A: Pizza. We have Garlic Jim’s gluten-free pizzas. It’s not part of the restaurant, it’s a separate grocery unit. … Eggrolls. A company called Feel Good foods, the first product they launched was an Asian dumpling 18 months ago, and this spring they launched shrimp, chicken and vegetable egg rolls. They are just awesome. … Flour tortillas, the gluten-free tortillas were just killing me (because I couldn’t find one I liked). Rudy’s gluten-free bakery came out with a gluten-free tortilla. … They’ve been out about two months, I think I’ve eaten most of our supply.

Q: What about sweets and other substitutes? Gluten-free eaters often complain about finding acceptable substitutions that taste good and have decent texture. How about you?
A: The really positive and good thing is these gluten-free food manufacturers have come such a long way in the six years I’ve had to be gluten free. There’s really only two things I’m really missing and that’s a pita bread, which I know is coming because a couple manufacturers are working on it, and a phyllo dough. I don’t know if the phyllo dough would be possible in a gluten-free world, those are the top two on my wish list. … In doing our research when we first opened G.F. Joe’s, locally we found maybe 1,000 to 1,200 products. Now just our main distributor is carrying well over 4,000 that fall naturally into the gluten-free world.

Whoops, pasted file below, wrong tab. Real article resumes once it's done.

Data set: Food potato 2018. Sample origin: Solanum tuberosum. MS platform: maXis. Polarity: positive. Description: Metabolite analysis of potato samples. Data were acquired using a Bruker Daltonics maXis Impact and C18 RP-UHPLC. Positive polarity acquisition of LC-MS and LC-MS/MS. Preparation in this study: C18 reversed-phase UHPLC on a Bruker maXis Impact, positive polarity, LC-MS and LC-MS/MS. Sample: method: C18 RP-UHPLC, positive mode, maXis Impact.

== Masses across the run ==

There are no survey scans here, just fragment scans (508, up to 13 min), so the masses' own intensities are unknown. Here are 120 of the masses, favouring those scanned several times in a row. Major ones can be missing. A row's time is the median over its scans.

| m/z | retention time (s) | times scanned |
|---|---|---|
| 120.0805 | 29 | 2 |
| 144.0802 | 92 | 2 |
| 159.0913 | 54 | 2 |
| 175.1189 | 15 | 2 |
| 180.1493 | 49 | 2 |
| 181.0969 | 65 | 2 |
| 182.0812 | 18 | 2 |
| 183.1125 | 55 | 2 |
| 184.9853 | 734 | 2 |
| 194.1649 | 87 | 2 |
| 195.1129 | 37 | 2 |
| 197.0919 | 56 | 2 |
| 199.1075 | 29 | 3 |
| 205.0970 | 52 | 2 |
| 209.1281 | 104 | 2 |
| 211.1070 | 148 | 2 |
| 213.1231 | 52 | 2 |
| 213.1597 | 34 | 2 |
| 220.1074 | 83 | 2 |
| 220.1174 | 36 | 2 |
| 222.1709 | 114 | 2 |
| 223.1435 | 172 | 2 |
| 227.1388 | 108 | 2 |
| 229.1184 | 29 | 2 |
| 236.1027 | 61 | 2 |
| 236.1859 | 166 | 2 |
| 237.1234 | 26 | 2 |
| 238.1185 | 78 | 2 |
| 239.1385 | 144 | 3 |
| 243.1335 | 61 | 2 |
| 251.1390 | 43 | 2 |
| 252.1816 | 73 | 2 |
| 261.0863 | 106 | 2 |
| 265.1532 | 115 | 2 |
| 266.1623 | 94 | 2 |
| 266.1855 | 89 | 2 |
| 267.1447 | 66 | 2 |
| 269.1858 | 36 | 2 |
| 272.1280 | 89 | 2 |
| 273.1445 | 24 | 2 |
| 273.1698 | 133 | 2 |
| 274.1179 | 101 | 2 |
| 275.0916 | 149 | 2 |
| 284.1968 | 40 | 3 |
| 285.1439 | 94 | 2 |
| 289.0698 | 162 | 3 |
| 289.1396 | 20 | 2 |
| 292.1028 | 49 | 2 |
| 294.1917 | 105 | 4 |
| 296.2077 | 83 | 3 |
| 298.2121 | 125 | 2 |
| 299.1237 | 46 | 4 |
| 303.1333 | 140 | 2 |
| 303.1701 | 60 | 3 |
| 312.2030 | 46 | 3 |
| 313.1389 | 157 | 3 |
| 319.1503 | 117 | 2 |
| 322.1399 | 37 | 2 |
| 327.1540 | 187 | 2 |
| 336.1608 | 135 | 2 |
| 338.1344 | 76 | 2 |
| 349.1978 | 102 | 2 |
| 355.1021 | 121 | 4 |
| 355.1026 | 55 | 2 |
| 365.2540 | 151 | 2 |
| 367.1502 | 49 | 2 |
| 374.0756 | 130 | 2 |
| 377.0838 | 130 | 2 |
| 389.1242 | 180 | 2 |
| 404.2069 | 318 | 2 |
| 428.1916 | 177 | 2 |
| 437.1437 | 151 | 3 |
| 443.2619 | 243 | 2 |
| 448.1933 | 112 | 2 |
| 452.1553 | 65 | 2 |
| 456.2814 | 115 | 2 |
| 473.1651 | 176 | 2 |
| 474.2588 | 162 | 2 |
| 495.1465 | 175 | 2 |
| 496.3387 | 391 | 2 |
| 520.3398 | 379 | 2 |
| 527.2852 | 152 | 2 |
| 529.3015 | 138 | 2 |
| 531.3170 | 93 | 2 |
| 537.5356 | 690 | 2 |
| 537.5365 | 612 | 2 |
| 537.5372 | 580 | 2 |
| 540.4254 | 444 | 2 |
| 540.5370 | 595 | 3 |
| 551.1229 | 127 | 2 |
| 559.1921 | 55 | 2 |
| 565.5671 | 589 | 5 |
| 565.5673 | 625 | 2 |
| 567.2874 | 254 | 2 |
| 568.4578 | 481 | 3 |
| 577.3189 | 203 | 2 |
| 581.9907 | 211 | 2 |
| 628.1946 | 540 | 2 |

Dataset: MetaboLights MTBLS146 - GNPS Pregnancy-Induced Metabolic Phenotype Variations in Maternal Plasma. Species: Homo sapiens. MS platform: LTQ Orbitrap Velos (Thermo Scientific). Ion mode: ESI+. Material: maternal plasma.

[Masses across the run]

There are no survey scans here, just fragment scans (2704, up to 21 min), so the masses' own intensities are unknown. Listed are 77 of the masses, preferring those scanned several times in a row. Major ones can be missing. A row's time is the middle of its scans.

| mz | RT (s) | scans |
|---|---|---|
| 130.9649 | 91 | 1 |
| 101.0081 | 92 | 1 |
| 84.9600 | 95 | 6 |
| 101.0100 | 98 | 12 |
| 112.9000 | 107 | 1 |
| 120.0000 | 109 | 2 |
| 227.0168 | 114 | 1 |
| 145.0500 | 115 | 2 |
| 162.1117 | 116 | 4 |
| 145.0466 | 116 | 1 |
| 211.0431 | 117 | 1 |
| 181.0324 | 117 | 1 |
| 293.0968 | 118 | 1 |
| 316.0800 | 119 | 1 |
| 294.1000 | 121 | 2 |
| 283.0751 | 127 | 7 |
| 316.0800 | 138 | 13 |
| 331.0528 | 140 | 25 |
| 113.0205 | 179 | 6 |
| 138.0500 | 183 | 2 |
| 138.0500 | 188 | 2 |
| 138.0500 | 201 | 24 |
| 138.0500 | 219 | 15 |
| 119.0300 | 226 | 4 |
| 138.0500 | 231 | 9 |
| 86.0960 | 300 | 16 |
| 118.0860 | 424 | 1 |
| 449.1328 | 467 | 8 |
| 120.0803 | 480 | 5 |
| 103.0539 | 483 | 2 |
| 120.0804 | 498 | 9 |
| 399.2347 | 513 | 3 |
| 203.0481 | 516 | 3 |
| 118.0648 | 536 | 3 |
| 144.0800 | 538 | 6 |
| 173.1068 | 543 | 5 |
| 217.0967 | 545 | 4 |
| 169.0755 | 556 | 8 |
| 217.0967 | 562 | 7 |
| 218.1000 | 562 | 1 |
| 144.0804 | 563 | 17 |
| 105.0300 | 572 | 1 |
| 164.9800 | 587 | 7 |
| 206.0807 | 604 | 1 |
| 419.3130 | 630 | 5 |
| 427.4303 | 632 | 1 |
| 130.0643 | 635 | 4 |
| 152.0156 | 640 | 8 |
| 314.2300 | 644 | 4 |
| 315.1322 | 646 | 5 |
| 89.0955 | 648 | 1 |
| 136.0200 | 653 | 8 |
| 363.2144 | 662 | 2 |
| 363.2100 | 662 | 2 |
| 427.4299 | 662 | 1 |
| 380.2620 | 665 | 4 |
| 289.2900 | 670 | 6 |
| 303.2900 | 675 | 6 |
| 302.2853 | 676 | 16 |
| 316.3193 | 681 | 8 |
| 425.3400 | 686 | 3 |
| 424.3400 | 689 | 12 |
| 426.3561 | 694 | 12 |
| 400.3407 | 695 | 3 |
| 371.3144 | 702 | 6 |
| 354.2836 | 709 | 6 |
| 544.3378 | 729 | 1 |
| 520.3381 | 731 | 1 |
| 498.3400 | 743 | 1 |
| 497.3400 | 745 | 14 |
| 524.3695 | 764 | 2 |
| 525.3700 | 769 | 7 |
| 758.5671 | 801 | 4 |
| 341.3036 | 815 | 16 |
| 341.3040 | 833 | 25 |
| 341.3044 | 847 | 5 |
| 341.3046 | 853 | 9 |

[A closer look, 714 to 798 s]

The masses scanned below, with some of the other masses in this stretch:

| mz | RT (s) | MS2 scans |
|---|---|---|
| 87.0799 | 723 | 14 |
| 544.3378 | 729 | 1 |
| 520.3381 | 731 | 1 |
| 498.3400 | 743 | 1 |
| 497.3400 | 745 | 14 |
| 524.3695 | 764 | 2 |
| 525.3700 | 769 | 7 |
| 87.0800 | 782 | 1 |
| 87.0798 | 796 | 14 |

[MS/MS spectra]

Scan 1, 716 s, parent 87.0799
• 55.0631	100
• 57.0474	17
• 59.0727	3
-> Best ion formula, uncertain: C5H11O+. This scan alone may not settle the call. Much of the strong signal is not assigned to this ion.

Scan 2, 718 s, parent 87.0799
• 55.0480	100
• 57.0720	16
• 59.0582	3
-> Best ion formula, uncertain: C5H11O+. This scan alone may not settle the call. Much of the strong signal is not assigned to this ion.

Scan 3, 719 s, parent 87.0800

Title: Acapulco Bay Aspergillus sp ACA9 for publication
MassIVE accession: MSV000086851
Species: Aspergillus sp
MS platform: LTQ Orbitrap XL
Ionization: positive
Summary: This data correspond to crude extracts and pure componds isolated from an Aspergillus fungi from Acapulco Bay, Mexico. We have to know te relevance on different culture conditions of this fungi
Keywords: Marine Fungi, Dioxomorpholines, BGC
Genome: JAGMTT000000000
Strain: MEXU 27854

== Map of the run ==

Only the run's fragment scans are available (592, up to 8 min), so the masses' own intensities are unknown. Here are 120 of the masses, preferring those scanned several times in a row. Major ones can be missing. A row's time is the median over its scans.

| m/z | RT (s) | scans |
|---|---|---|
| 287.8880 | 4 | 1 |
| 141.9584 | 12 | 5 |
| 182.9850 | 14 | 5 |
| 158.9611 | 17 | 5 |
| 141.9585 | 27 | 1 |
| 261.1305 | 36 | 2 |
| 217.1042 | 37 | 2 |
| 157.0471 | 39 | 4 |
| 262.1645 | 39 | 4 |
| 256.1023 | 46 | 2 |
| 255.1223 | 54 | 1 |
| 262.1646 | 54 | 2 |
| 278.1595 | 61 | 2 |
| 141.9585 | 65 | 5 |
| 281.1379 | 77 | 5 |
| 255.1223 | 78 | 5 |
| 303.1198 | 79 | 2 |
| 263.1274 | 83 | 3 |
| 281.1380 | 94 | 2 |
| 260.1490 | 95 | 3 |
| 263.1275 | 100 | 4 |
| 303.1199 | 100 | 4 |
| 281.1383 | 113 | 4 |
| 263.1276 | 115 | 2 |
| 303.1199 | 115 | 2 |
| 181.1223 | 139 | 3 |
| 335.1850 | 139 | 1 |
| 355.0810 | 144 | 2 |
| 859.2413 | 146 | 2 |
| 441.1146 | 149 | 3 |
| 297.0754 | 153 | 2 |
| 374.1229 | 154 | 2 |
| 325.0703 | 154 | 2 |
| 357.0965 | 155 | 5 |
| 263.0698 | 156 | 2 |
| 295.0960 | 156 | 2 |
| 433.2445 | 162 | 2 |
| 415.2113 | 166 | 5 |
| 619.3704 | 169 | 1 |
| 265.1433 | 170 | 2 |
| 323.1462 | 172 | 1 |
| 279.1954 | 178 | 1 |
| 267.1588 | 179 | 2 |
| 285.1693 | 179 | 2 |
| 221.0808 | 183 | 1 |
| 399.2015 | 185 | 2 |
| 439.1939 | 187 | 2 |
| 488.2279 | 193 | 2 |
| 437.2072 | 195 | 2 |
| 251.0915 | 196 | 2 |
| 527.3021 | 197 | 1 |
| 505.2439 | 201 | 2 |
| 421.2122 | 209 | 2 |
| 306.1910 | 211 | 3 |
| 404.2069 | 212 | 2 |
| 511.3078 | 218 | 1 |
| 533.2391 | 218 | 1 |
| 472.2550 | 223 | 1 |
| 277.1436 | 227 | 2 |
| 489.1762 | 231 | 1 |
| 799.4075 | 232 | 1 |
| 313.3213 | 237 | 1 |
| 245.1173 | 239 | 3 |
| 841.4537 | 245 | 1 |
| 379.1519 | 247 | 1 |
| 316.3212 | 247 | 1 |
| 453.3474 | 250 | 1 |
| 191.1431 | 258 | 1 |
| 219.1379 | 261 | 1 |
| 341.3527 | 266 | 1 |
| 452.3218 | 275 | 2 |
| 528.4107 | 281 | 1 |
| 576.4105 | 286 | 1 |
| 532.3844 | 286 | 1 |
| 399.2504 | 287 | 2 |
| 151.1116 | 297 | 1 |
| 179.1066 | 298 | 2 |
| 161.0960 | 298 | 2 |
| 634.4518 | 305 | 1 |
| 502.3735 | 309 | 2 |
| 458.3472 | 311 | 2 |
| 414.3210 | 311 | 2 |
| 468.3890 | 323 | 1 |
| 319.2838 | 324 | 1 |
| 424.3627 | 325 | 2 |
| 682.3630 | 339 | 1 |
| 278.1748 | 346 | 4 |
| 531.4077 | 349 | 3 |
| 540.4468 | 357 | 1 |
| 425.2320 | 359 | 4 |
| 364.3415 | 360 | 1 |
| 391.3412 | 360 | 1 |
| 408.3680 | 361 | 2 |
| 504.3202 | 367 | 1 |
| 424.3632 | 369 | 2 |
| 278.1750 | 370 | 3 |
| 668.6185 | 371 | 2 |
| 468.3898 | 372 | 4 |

Julie's Gluten Free Bakery offers cupcakes and other baked treats, minus the wheat. Staff photographer/Lui Kit Wong

Julie’s Gluten Free Bakery: Julie Kropf

Julie Kropf was a geriatric nurse for 33 years, but an amateur foodie and baker who wanted to begin a second career in the food business. Her husband is a former agriculture professor and currently an administrator at Washington State University. Her adult children have built a successful beverage and spirit magazine called “Mutineer.”

When a co-worker asked her to make gluten-free cupcakes, the seed was planted for a bakery. She experimented, researched and eventually ended her nursing career in exchange for a career in baking. Her bakery opened in late August with cupcakes, cookies and other sweet treats, but she recently expanded to offer gluten-free breads.

Q: How did you develop your recipes?